Paul Simon’s ‘Graceland’ 25th anniversary box set is a trove of riches

This article was originally on a blog post platform and may be missing photos, graphics or links. See About archive blog posts.

It might seem there’d be little left to say about Paul Simon’s watershed 1986 album ‘Graceland,’ which is being reissued today in a deluxe four-disc 25th anniversary box set.

Simon collected Grammy Awards for the title track and the album, as record and song of the year. It was No. 71 on Rolling Stone’s list of the 500 greatest albums of all time and introduced millions of listeners to the wonders of the music of South Africa’s Ladysmith Black Mambazo, among its other attributes.

But the new box set does indeed help shed new light on the music and the entire project by way of the various bonus features that now accompany the original album.

Chief among them is the disc containing Joe Berlinger’s fascinating documentary ‘Under African Skies,’ laying out the controversy around Simon violating the United Nations’ cultural boycott of South Africa’s racist apartheid system when he recorded several tracks in Johannesburg with the members of Ladysmith and other musicians from the region.


As noted in her review for The Times recently, film critic Betsy Sharkey lauded Berlinger for the riveting portrait assembled as Simon returned to South Africa last year on the 25th anniversary of his sessions there. The musician met with Dali Tambo, one of the founders of Artists Against Apartheid, who had criticized Simon for flaunting the boycott. Their discussion a quarter-century later isn’t without tension, even though each offers unqualified expressions of respect for the work of the other.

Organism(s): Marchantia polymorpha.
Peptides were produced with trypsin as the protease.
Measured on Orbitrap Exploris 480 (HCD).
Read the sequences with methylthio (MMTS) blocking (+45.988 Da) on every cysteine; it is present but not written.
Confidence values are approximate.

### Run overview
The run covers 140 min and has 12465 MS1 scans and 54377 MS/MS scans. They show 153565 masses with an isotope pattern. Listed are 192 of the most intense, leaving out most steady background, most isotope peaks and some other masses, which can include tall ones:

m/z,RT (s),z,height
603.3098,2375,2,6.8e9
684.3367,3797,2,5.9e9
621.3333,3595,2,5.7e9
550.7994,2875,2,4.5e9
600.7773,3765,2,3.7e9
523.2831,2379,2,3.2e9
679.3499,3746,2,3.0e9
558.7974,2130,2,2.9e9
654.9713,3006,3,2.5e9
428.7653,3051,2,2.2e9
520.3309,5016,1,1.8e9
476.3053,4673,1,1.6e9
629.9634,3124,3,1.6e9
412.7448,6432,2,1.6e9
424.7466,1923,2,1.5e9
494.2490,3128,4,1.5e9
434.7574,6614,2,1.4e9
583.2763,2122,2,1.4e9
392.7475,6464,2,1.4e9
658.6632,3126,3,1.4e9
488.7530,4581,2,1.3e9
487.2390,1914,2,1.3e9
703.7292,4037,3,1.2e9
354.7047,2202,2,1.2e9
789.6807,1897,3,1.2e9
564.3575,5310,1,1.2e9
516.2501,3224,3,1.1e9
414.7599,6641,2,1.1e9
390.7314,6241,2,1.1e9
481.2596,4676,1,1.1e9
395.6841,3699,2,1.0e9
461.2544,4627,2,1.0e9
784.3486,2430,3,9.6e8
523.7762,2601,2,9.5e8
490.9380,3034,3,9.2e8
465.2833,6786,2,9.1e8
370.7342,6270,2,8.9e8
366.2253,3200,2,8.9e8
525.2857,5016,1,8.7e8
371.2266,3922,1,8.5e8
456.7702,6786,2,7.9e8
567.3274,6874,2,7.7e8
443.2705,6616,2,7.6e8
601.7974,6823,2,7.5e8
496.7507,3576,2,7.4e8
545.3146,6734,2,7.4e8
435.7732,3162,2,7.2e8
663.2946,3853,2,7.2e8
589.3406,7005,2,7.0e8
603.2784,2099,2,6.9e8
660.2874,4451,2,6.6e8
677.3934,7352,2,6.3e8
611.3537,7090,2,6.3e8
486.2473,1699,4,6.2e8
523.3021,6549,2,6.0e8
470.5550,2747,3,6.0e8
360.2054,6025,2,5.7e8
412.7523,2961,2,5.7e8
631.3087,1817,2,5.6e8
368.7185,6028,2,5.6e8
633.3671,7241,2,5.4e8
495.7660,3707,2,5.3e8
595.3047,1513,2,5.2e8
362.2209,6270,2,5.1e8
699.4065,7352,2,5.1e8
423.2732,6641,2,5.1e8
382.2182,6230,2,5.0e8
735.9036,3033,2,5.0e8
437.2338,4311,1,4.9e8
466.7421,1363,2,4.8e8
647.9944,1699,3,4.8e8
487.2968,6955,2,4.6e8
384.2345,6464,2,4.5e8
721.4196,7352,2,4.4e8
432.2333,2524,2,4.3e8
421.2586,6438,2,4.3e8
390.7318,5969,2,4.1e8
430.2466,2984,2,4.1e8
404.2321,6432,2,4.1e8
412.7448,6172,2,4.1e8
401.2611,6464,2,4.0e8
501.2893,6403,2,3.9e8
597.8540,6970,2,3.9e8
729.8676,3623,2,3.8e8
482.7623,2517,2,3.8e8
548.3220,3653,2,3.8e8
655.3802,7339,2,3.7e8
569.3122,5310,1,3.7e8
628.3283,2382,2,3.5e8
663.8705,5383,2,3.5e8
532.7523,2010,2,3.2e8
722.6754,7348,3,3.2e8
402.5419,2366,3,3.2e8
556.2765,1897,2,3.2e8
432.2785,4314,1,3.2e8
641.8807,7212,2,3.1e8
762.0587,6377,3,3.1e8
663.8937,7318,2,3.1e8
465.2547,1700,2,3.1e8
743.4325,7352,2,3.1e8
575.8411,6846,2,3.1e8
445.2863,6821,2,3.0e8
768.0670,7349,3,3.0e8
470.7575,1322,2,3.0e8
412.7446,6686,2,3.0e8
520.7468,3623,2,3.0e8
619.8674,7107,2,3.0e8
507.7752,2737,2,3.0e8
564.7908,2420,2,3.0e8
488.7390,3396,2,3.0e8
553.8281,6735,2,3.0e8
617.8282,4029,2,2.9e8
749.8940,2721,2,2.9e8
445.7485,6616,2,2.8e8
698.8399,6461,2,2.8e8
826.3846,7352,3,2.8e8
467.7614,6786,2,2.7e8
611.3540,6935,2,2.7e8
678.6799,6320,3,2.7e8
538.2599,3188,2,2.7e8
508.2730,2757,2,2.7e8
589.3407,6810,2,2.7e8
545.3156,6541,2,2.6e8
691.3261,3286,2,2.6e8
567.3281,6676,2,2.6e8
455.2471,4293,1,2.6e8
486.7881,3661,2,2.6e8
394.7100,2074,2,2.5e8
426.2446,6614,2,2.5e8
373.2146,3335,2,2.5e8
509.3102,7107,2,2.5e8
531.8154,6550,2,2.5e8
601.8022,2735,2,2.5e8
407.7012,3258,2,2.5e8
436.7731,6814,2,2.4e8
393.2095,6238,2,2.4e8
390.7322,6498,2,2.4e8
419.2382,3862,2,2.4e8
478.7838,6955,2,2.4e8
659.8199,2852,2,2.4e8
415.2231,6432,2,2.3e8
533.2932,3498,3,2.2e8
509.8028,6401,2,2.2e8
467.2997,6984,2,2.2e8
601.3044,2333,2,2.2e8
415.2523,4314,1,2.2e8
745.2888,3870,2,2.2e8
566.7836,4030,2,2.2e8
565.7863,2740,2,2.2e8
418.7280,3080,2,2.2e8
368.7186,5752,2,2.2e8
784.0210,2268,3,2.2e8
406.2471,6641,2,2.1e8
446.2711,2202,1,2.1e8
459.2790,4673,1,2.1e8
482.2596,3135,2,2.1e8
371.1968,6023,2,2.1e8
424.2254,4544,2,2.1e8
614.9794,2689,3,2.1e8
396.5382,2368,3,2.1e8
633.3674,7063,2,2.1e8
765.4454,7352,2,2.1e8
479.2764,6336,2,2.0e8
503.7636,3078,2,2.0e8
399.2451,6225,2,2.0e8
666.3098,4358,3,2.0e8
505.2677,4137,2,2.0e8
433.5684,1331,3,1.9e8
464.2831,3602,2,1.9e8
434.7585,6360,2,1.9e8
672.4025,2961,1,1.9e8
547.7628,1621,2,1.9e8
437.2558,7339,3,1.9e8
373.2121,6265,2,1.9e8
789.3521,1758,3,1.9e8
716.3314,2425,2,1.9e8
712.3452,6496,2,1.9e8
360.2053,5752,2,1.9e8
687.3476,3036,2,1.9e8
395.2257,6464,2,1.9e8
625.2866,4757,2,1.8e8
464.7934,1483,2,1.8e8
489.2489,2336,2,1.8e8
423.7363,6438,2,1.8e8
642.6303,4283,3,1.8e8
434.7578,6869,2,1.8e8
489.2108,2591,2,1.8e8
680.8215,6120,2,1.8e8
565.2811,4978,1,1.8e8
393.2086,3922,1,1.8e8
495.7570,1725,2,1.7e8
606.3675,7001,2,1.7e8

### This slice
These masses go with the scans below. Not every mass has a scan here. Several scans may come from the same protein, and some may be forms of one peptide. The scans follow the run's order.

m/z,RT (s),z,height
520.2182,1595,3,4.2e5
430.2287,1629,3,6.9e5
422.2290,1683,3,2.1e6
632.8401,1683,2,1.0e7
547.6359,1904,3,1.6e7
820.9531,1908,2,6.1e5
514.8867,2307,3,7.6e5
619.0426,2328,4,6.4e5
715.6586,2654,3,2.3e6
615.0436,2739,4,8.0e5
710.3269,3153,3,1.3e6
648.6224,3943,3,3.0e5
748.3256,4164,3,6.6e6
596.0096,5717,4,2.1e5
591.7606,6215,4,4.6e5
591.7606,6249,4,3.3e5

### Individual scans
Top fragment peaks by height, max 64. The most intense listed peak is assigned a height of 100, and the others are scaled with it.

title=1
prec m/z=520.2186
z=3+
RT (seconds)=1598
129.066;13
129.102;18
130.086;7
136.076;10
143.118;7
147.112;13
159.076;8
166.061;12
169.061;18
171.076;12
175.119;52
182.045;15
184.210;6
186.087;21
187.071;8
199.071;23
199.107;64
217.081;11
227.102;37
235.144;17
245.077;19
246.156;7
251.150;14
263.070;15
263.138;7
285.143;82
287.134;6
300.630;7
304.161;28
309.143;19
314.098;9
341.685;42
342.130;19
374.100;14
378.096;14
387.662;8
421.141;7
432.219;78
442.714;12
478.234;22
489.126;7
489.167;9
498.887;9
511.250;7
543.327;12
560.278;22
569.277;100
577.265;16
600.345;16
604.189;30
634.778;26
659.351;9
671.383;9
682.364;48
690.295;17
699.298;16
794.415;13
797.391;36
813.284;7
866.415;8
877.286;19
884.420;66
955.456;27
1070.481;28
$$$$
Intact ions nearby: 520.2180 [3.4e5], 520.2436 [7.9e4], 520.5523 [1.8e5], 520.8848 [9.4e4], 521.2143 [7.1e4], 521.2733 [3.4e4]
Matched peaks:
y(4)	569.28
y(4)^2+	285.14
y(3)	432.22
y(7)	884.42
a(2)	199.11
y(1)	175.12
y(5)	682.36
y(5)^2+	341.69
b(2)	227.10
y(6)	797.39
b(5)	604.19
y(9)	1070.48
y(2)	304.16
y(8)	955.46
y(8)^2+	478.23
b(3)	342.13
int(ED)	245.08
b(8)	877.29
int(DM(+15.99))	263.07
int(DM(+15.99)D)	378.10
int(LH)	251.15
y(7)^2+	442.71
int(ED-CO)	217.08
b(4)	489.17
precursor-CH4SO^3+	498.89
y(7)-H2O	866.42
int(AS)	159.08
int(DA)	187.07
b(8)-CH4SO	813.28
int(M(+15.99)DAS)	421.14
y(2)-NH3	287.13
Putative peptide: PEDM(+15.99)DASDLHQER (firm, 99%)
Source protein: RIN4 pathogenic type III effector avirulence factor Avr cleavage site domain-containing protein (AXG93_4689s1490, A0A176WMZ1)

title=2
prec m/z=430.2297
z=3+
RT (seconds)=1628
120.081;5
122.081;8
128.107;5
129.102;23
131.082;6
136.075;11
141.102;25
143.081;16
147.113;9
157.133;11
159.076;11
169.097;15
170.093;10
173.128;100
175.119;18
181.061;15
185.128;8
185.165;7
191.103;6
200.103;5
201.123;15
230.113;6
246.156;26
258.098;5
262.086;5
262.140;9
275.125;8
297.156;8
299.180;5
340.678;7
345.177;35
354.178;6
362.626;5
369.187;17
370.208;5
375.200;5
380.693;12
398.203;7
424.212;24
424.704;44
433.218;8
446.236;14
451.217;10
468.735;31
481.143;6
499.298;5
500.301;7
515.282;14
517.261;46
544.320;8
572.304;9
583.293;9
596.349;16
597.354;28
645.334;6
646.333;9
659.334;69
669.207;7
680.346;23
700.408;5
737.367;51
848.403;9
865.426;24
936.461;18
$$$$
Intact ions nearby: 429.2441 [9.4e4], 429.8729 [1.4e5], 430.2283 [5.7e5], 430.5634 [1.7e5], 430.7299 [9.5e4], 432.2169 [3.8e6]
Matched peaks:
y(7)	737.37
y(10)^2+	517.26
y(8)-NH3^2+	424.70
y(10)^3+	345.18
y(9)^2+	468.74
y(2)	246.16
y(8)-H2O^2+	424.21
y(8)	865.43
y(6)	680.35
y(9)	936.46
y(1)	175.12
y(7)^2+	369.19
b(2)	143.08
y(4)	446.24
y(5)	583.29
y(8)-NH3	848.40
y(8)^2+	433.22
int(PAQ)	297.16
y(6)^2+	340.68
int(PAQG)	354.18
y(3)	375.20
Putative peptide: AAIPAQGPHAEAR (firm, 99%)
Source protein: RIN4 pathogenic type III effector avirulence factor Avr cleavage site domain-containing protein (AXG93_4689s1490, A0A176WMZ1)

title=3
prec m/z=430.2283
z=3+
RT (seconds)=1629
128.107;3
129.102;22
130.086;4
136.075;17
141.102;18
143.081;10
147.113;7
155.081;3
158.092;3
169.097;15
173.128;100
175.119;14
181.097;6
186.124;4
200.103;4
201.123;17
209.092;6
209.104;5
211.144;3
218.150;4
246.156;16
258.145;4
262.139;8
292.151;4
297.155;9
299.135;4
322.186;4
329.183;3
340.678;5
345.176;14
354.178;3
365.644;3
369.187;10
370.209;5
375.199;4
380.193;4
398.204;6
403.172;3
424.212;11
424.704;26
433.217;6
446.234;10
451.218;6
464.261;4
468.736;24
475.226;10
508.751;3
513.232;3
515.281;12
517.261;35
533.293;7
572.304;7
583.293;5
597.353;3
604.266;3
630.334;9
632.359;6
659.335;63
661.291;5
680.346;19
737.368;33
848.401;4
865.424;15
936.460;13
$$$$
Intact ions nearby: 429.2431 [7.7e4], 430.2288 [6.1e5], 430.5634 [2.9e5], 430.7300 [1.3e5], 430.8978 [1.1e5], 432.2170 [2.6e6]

Simon’s take is that art transcends politics and that artists should not always be subservient to politicians. That view can sound self-serving, coming from Simon, but he gets some heavyweight support in supplemental interviews from Paul McCartney, Harry Belafonte, Peter Gabriel, David Byrne and Quincy Jones, among others.

It also incorporates Simon’s 1986 performance on ‘Saturday Night Live,’ for which he was joined by the dazzling Ladysmith Black Mambazo troupe before any of the songs from the album had been released, in a breathtaking appearance that can be seen here:

Beyond the film, there’s another disc with studio outtakes, including a jaw-dropping early take of ‘Diamonds on the Soles of Her Shoes’ that is largely just Simon’s vocal along with bassist Baghiti Khumalo running gloriously wild and funky over the fretboard of his instrument. The same disc has an audio interview with Simon talking about the making of the title track, illuminating how this cross-cultural collaboration gestated.

The fourth disc captures the 1987 concert Simon gave in Zimbabwe on his ‘Graceland’ tour, where he was joined by South African pop musicians Miriam Makeba and Hugh Masekela.

To paraphrase Rod Stewart, every album may indeed tell a story, but some stories are dramatically more compelling than others. The story of ‘Graceland’ is one of the most compelling in all of pop music.


For Paul Simon, the world is his sound stage

Paul Simon at Gibson Amphitheatre: Street smart

Album review: Paul Simon’s ‘So Beautiful or So What’

-- Randy Lewis